The second aspect of the clean clothes problem is keeping them clean with ordinary wear. It seems that it is next to impossible for her to wear something for even a short time during the day without getting it soiled. Almost every time she brushes her teeth she gets toothpaste on her clothes. When we are eating, she often drips food or drink on herself.

One of the things I have done that seems to have worked with these issues is to buy multiple pairs of LL Bean pants with an elastic waistband. I keep them on hand in different colors, and I can easily wash them at home. They have helped me a lot. Nowadays, I buy virtually all her clothes online. That has been a great convenience, and I have spent less money than what I was spending going to the local dress shops where she had shopped for years.

There are still other issues involving clothes that come up. They are ones that I simply accept. One of those started within the past year. For some reason, she started wearing 2 tops with her clothes, not always but most of the time. I know that layering can be a trendy thing, but Kate seems to pick tops that don’t match or complement each other. For example, this morning we attended church for the first time in quite a while. I have regretted this because we have both been so active in the church for as long as we have been members and believe it is an important connection to maintain. At any rate, I picked out something appropriate for her to wear. It is a very nice heavy knit shell and sweater combination and was pricier than things I usually buy. After we returned home from lunch, I suggested that we brush our teeth, change our clothes, and go to the Barnes & Noble Café. She liked that idea except that she didn’t see why she needed to change. I told her she was a little dressed up for a casual afternoon at Barnes & Noble. What I didn’t say was that I didn’t want her to get her good clothes messed up. She agreed to change and went back to her room to do so. When we she was ready to go, I mentioned that she hadn’t changed clothes. She said, “Oh,” and once again returned to her room. When she came back, she still had not changed. She had taken off the outer sweater but was wearing the shell with a casual tee shirt over it. The tail of the shell extends below that of the tee shirt. She was still wearing the same slacks and the shoes she had worn to church. I decided not to push it.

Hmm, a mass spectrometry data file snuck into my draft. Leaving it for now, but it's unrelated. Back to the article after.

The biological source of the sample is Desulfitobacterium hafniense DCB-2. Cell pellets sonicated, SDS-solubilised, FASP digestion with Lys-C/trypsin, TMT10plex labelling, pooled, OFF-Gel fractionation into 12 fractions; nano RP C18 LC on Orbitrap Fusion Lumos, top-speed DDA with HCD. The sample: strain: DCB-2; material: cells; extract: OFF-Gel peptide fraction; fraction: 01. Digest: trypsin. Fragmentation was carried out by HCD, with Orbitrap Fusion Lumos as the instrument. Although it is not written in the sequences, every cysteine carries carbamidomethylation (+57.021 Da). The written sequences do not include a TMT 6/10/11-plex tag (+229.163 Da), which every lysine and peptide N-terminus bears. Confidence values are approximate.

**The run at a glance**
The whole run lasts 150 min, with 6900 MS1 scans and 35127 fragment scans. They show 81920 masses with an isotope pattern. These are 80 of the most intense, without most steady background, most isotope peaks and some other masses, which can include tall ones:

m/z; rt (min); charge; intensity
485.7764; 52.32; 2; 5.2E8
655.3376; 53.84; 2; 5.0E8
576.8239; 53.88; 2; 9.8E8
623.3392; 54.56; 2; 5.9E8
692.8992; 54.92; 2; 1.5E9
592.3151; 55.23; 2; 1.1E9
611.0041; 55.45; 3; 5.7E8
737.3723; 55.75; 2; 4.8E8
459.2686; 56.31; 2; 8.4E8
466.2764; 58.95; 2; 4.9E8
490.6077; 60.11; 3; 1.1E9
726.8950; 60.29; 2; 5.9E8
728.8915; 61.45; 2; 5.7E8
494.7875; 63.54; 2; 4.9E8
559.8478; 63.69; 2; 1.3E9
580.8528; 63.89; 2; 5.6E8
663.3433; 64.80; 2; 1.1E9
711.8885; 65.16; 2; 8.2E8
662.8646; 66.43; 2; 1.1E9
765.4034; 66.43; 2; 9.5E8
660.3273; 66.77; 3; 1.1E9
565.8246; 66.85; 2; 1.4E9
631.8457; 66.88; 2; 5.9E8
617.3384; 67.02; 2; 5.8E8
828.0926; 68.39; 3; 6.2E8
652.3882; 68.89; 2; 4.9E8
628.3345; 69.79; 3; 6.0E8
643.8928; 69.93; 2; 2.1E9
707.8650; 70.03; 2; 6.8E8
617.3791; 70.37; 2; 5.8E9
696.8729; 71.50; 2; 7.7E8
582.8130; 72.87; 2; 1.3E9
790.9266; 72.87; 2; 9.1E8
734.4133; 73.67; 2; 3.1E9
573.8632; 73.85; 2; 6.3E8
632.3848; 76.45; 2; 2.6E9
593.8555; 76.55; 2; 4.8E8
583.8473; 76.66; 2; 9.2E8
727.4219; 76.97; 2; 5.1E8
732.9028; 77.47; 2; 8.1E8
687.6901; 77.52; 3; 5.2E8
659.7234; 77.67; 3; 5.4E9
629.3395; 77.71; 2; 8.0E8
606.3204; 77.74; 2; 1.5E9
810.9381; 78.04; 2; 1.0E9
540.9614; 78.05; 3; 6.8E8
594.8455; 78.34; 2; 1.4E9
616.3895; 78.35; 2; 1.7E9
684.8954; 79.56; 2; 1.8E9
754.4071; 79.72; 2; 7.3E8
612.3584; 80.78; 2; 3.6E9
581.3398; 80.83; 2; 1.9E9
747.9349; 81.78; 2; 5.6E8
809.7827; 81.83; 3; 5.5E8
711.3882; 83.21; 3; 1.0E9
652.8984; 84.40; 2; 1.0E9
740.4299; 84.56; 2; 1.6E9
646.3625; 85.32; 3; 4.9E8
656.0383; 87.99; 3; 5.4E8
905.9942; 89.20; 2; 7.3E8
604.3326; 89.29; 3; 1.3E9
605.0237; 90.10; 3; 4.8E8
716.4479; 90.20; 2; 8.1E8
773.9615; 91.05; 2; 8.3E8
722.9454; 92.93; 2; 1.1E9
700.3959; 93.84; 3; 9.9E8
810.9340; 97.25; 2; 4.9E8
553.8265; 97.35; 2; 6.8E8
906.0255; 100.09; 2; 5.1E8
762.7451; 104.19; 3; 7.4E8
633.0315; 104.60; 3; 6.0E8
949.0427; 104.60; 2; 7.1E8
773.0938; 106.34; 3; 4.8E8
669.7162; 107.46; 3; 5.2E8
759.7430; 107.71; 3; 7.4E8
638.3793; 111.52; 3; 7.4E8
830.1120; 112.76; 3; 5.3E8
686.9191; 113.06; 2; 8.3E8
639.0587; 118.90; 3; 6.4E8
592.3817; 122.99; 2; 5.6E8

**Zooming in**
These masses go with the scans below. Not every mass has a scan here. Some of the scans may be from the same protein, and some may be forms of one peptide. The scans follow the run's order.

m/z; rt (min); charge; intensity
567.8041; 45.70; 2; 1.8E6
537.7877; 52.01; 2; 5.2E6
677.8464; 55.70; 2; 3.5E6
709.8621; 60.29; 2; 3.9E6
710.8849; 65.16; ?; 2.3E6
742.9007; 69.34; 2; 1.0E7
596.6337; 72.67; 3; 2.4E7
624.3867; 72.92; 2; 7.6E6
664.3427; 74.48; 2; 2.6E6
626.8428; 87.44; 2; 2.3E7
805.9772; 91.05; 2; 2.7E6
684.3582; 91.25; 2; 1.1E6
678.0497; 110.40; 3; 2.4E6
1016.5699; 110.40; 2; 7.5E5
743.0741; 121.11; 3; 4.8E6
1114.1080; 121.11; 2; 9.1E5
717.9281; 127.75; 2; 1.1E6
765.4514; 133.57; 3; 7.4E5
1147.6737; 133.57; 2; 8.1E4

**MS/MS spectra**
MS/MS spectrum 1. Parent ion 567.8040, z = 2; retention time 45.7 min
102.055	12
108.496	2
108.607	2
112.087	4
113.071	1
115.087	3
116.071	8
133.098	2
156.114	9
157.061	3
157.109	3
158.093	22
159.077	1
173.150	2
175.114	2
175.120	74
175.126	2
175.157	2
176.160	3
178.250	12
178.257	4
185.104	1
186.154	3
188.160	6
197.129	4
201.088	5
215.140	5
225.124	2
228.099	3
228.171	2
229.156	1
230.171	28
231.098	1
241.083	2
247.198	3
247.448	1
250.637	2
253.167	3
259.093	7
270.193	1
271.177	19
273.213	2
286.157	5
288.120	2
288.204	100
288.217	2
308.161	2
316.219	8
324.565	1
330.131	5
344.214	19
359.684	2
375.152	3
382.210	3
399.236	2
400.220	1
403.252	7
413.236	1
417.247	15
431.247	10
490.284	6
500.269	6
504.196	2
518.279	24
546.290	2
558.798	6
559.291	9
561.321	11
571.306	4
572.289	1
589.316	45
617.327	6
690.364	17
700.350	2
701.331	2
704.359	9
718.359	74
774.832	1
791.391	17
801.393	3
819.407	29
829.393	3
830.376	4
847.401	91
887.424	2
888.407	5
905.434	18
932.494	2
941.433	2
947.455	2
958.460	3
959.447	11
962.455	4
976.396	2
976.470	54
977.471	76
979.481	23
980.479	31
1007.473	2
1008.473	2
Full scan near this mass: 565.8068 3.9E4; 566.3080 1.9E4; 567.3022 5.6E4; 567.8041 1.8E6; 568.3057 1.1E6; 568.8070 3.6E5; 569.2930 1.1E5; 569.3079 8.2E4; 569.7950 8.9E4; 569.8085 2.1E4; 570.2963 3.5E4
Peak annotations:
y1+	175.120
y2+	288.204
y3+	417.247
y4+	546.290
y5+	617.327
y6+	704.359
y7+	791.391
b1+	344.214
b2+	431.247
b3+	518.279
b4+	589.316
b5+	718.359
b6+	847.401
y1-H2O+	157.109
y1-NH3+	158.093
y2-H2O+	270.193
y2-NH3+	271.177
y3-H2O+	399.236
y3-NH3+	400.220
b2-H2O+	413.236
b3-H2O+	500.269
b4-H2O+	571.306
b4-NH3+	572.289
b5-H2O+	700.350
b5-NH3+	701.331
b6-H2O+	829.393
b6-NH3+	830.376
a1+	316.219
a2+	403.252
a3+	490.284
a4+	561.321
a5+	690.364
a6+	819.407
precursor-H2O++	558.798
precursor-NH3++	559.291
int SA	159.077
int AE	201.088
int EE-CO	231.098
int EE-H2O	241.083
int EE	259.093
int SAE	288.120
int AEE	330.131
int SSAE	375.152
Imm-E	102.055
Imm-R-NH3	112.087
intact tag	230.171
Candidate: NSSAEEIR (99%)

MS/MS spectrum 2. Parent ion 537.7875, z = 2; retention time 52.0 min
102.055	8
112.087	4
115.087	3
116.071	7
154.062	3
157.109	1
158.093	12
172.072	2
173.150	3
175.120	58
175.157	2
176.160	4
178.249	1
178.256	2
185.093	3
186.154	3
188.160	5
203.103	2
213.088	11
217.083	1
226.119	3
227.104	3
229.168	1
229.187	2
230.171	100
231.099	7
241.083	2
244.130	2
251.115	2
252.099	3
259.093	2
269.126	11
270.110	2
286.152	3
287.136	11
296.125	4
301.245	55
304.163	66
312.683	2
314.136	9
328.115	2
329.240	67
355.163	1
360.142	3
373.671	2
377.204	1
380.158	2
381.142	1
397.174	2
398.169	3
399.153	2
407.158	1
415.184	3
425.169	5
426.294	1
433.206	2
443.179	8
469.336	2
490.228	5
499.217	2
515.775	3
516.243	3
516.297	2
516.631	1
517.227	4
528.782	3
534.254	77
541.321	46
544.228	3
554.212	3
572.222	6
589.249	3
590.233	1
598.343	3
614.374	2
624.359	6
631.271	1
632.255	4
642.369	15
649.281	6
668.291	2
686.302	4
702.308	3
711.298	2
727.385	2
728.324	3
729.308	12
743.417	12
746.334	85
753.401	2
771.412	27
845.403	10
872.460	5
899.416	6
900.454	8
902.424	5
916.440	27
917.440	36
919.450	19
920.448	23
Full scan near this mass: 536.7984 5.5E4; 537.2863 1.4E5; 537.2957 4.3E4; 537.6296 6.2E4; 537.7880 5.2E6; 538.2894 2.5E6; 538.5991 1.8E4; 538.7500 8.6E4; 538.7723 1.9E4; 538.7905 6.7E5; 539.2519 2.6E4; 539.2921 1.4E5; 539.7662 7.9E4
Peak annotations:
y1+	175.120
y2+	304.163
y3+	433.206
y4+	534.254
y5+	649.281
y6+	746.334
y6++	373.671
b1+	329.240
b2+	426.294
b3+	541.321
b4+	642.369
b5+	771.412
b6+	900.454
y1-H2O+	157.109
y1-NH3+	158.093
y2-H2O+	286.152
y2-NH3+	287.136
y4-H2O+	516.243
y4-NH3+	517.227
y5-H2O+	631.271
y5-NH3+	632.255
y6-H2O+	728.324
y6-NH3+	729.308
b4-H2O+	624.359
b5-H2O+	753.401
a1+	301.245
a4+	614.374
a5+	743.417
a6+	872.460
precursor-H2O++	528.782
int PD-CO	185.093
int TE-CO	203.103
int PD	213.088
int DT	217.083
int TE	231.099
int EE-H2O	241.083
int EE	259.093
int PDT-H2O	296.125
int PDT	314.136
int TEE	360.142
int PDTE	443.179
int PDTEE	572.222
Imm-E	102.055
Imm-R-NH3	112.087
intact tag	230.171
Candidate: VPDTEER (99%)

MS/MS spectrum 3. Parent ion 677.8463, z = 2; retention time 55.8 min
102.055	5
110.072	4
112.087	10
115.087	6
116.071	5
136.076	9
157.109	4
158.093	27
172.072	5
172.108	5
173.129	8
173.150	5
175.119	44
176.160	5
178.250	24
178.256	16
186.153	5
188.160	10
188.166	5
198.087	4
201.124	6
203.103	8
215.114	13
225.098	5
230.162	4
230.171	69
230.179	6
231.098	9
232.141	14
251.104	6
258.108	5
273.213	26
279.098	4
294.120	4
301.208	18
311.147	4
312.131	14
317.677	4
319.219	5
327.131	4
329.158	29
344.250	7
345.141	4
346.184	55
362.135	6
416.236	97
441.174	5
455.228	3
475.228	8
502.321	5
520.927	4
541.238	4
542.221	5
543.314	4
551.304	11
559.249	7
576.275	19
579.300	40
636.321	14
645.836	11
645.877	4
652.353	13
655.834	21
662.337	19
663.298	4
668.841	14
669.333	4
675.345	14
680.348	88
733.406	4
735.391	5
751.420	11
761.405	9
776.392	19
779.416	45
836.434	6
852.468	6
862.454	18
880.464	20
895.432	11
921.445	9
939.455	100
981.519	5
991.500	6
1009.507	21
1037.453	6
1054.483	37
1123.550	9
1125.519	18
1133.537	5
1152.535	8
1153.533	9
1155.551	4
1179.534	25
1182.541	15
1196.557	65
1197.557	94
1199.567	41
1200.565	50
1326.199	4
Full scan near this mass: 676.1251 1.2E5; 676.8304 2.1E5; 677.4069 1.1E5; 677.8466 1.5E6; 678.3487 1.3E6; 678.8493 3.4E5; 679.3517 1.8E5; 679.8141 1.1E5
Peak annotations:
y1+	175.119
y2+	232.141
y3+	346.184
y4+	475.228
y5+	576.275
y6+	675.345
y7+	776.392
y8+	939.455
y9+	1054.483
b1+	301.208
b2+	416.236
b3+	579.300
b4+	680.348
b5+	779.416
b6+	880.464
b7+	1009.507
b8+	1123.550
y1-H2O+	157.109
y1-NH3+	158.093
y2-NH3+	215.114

It turns out that she also was carrying two additional tops. She had taken one of them with us when we went to Panera the other day and simply put it on the table. She brought both of them with her in the car and took them into Barnes & Noble. She put one on the table and dropped the other on the floor.

Considering everything, I find that we have fewer problems with clothes now than in the past. I think there are three things that have made the difference. First, some of my organization has helped. Second, Kate has been more compliant when I suggest she wear something different. Finally, things are better because I don’t work hard to achieve my own goals regarding her clothes. I mostly let her wear whatever she wants. That is probably the most sensible thing I could do.